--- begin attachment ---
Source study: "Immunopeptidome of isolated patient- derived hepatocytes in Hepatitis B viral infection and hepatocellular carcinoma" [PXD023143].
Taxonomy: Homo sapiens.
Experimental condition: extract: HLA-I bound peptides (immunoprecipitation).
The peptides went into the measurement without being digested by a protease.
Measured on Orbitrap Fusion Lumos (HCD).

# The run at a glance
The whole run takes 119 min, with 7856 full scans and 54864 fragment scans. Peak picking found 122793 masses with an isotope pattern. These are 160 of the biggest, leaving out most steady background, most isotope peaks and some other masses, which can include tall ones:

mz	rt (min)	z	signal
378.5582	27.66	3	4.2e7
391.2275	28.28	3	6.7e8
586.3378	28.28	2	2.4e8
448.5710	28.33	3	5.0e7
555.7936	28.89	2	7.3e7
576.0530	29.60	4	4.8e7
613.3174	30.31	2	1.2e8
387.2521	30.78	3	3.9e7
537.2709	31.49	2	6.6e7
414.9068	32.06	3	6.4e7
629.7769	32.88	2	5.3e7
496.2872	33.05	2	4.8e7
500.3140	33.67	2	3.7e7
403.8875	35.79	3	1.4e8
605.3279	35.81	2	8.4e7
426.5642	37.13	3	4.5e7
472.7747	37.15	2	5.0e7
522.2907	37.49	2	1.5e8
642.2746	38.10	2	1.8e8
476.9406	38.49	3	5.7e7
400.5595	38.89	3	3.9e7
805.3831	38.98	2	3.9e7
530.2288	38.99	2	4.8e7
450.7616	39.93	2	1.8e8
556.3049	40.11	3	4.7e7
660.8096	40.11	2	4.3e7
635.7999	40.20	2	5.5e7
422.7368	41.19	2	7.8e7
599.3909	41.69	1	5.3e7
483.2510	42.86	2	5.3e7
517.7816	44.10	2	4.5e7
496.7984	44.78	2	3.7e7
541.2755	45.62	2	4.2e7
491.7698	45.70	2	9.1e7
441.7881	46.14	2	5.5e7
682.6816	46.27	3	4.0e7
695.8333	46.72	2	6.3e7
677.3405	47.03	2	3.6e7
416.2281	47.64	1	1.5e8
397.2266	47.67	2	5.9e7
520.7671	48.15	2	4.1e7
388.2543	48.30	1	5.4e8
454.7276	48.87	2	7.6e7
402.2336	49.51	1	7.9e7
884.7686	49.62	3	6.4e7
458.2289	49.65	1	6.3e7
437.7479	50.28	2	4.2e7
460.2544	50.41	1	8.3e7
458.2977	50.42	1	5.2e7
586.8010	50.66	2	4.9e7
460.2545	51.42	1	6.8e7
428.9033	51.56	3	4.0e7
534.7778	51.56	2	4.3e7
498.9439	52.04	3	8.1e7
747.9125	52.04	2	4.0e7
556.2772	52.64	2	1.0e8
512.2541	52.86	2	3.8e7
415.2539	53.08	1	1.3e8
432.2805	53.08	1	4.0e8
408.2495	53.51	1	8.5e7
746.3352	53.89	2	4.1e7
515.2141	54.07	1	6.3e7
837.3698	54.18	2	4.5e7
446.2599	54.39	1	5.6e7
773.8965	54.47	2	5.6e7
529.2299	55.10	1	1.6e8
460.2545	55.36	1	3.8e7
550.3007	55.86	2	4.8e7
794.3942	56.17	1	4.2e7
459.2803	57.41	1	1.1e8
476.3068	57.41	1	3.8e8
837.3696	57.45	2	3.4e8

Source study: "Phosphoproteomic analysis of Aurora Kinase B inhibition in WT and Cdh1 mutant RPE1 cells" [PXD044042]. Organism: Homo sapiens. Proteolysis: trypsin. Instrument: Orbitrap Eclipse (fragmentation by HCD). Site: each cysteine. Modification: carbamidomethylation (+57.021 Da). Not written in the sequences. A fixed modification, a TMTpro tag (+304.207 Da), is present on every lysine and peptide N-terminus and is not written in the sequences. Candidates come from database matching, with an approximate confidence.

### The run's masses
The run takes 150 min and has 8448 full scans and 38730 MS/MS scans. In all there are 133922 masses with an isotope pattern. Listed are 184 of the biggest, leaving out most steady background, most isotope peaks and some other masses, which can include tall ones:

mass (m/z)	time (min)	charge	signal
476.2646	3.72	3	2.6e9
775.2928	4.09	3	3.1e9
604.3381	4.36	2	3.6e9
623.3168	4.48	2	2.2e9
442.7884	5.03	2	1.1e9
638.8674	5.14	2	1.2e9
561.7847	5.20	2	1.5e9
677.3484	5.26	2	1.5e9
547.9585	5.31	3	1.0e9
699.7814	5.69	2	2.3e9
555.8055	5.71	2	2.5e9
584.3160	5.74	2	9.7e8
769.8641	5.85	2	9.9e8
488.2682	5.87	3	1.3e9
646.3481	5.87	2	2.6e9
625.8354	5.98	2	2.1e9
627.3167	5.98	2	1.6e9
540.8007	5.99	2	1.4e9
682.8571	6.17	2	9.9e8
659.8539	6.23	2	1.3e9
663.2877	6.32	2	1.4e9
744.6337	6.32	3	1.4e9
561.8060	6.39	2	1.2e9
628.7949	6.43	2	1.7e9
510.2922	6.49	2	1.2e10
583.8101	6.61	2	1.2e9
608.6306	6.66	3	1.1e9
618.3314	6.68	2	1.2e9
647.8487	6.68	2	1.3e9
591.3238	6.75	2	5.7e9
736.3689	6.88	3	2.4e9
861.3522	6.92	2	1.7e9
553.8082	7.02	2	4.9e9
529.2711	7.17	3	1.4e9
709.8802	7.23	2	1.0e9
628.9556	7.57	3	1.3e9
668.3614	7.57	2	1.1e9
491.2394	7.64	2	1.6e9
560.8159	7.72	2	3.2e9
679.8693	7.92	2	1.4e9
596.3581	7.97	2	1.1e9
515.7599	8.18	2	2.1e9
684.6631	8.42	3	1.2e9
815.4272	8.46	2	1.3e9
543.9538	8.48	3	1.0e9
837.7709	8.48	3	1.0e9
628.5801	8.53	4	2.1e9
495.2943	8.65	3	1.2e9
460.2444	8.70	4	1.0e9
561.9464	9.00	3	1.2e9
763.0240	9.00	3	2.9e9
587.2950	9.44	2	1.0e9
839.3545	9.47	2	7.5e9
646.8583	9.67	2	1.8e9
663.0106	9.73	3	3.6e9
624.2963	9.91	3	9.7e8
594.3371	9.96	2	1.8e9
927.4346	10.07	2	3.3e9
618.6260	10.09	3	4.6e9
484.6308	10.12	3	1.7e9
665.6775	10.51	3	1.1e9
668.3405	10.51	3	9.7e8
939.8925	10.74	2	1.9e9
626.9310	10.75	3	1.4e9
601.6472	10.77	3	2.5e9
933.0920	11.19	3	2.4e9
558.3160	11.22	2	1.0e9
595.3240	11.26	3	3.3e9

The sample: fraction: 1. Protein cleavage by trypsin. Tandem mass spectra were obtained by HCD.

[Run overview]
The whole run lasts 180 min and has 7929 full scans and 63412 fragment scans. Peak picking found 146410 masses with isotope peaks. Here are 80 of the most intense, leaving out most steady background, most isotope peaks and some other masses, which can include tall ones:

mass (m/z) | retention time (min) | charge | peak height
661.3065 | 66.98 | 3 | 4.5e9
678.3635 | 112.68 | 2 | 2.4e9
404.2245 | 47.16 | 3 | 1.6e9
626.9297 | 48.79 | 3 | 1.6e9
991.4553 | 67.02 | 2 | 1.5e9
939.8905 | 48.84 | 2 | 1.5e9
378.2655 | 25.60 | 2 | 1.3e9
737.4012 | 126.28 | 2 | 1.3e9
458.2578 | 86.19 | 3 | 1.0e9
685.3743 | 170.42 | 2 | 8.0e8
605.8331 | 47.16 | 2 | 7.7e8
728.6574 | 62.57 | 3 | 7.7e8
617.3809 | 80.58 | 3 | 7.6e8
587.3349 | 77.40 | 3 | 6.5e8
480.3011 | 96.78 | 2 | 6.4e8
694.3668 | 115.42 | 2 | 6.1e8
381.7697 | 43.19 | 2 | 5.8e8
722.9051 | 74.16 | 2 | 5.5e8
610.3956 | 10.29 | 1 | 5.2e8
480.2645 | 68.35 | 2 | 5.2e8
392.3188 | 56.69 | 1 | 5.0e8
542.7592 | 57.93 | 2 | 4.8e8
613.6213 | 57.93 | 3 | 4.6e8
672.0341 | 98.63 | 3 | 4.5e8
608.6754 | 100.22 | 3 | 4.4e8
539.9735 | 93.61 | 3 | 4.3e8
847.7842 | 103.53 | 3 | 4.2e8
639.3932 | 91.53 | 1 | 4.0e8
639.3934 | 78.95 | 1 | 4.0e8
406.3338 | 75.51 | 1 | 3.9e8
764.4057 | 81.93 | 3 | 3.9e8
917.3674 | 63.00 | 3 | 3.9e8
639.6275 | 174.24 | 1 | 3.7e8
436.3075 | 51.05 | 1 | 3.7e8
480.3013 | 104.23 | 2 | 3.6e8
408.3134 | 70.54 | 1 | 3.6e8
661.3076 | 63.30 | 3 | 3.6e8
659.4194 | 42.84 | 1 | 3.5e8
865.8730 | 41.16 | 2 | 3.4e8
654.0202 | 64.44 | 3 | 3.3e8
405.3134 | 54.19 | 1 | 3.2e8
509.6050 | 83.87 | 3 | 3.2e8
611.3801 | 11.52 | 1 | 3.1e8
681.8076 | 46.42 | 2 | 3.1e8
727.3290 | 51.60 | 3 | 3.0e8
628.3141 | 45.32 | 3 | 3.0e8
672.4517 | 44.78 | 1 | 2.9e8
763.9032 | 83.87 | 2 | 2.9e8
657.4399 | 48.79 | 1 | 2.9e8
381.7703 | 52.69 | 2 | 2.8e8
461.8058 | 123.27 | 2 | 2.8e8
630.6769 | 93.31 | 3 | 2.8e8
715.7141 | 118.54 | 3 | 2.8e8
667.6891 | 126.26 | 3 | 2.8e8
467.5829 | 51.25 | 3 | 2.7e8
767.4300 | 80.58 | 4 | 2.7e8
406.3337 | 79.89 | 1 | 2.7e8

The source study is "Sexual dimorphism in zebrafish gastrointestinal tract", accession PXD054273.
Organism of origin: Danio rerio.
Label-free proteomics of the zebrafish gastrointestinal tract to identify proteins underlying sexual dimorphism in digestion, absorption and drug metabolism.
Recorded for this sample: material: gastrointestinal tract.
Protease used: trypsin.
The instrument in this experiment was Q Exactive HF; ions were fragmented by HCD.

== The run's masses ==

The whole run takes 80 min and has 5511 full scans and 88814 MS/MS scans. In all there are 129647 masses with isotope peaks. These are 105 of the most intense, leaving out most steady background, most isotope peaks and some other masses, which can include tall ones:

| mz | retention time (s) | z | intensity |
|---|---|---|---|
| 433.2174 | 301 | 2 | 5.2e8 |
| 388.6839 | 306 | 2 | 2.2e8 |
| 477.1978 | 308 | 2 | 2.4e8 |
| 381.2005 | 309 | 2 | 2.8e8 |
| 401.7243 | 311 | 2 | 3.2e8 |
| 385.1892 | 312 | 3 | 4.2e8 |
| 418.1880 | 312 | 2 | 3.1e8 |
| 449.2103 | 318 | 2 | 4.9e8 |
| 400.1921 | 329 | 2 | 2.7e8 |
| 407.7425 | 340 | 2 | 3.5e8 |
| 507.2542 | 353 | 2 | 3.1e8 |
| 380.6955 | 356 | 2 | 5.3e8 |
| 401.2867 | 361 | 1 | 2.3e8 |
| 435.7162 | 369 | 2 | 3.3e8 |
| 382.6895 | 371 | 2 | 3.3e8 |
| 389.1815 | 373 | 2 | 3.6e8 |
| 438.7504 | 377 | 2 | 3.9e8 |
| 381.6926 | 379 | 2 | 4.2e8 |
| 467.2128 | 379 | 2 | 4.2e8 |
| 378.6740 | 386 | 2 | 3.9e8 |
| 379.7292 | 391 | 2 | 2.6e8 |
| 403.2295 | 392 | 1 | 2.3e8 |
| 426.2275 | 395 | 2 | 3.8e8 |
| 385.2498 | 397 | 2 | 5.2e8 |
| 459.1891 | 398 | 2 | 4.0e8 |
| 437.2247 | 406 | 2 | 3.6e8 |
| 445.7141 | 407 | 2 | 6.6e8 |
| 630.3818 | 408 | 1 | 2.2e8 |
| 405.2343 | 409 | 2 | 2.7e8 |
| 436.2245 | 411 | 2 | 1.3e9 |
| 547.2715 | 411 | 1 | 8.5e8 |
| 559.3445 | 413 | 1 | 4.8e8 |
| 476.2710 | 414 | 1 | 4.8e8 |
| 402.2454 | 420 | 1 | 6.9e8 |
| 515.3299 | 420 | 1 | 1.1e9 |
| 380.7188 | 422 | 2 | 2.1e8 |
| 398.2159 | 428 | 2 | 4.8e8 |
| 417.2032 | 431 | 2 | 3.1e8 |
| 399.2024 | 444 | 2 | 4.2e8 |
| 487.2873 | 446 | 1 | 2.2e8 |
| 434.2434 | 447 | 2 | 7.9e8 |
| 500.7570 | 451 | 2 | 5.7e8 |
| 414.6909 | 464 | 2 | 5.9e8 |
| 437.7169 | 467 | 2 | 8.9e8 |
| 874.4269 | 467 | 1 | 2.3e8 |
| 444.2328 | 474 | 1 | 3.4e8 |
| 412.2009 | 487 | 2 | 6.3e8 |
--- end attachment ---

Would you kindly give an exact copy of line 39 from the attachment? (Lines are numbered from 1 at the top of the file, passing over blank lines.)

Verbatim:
517.7816	44.10	2	4.5e7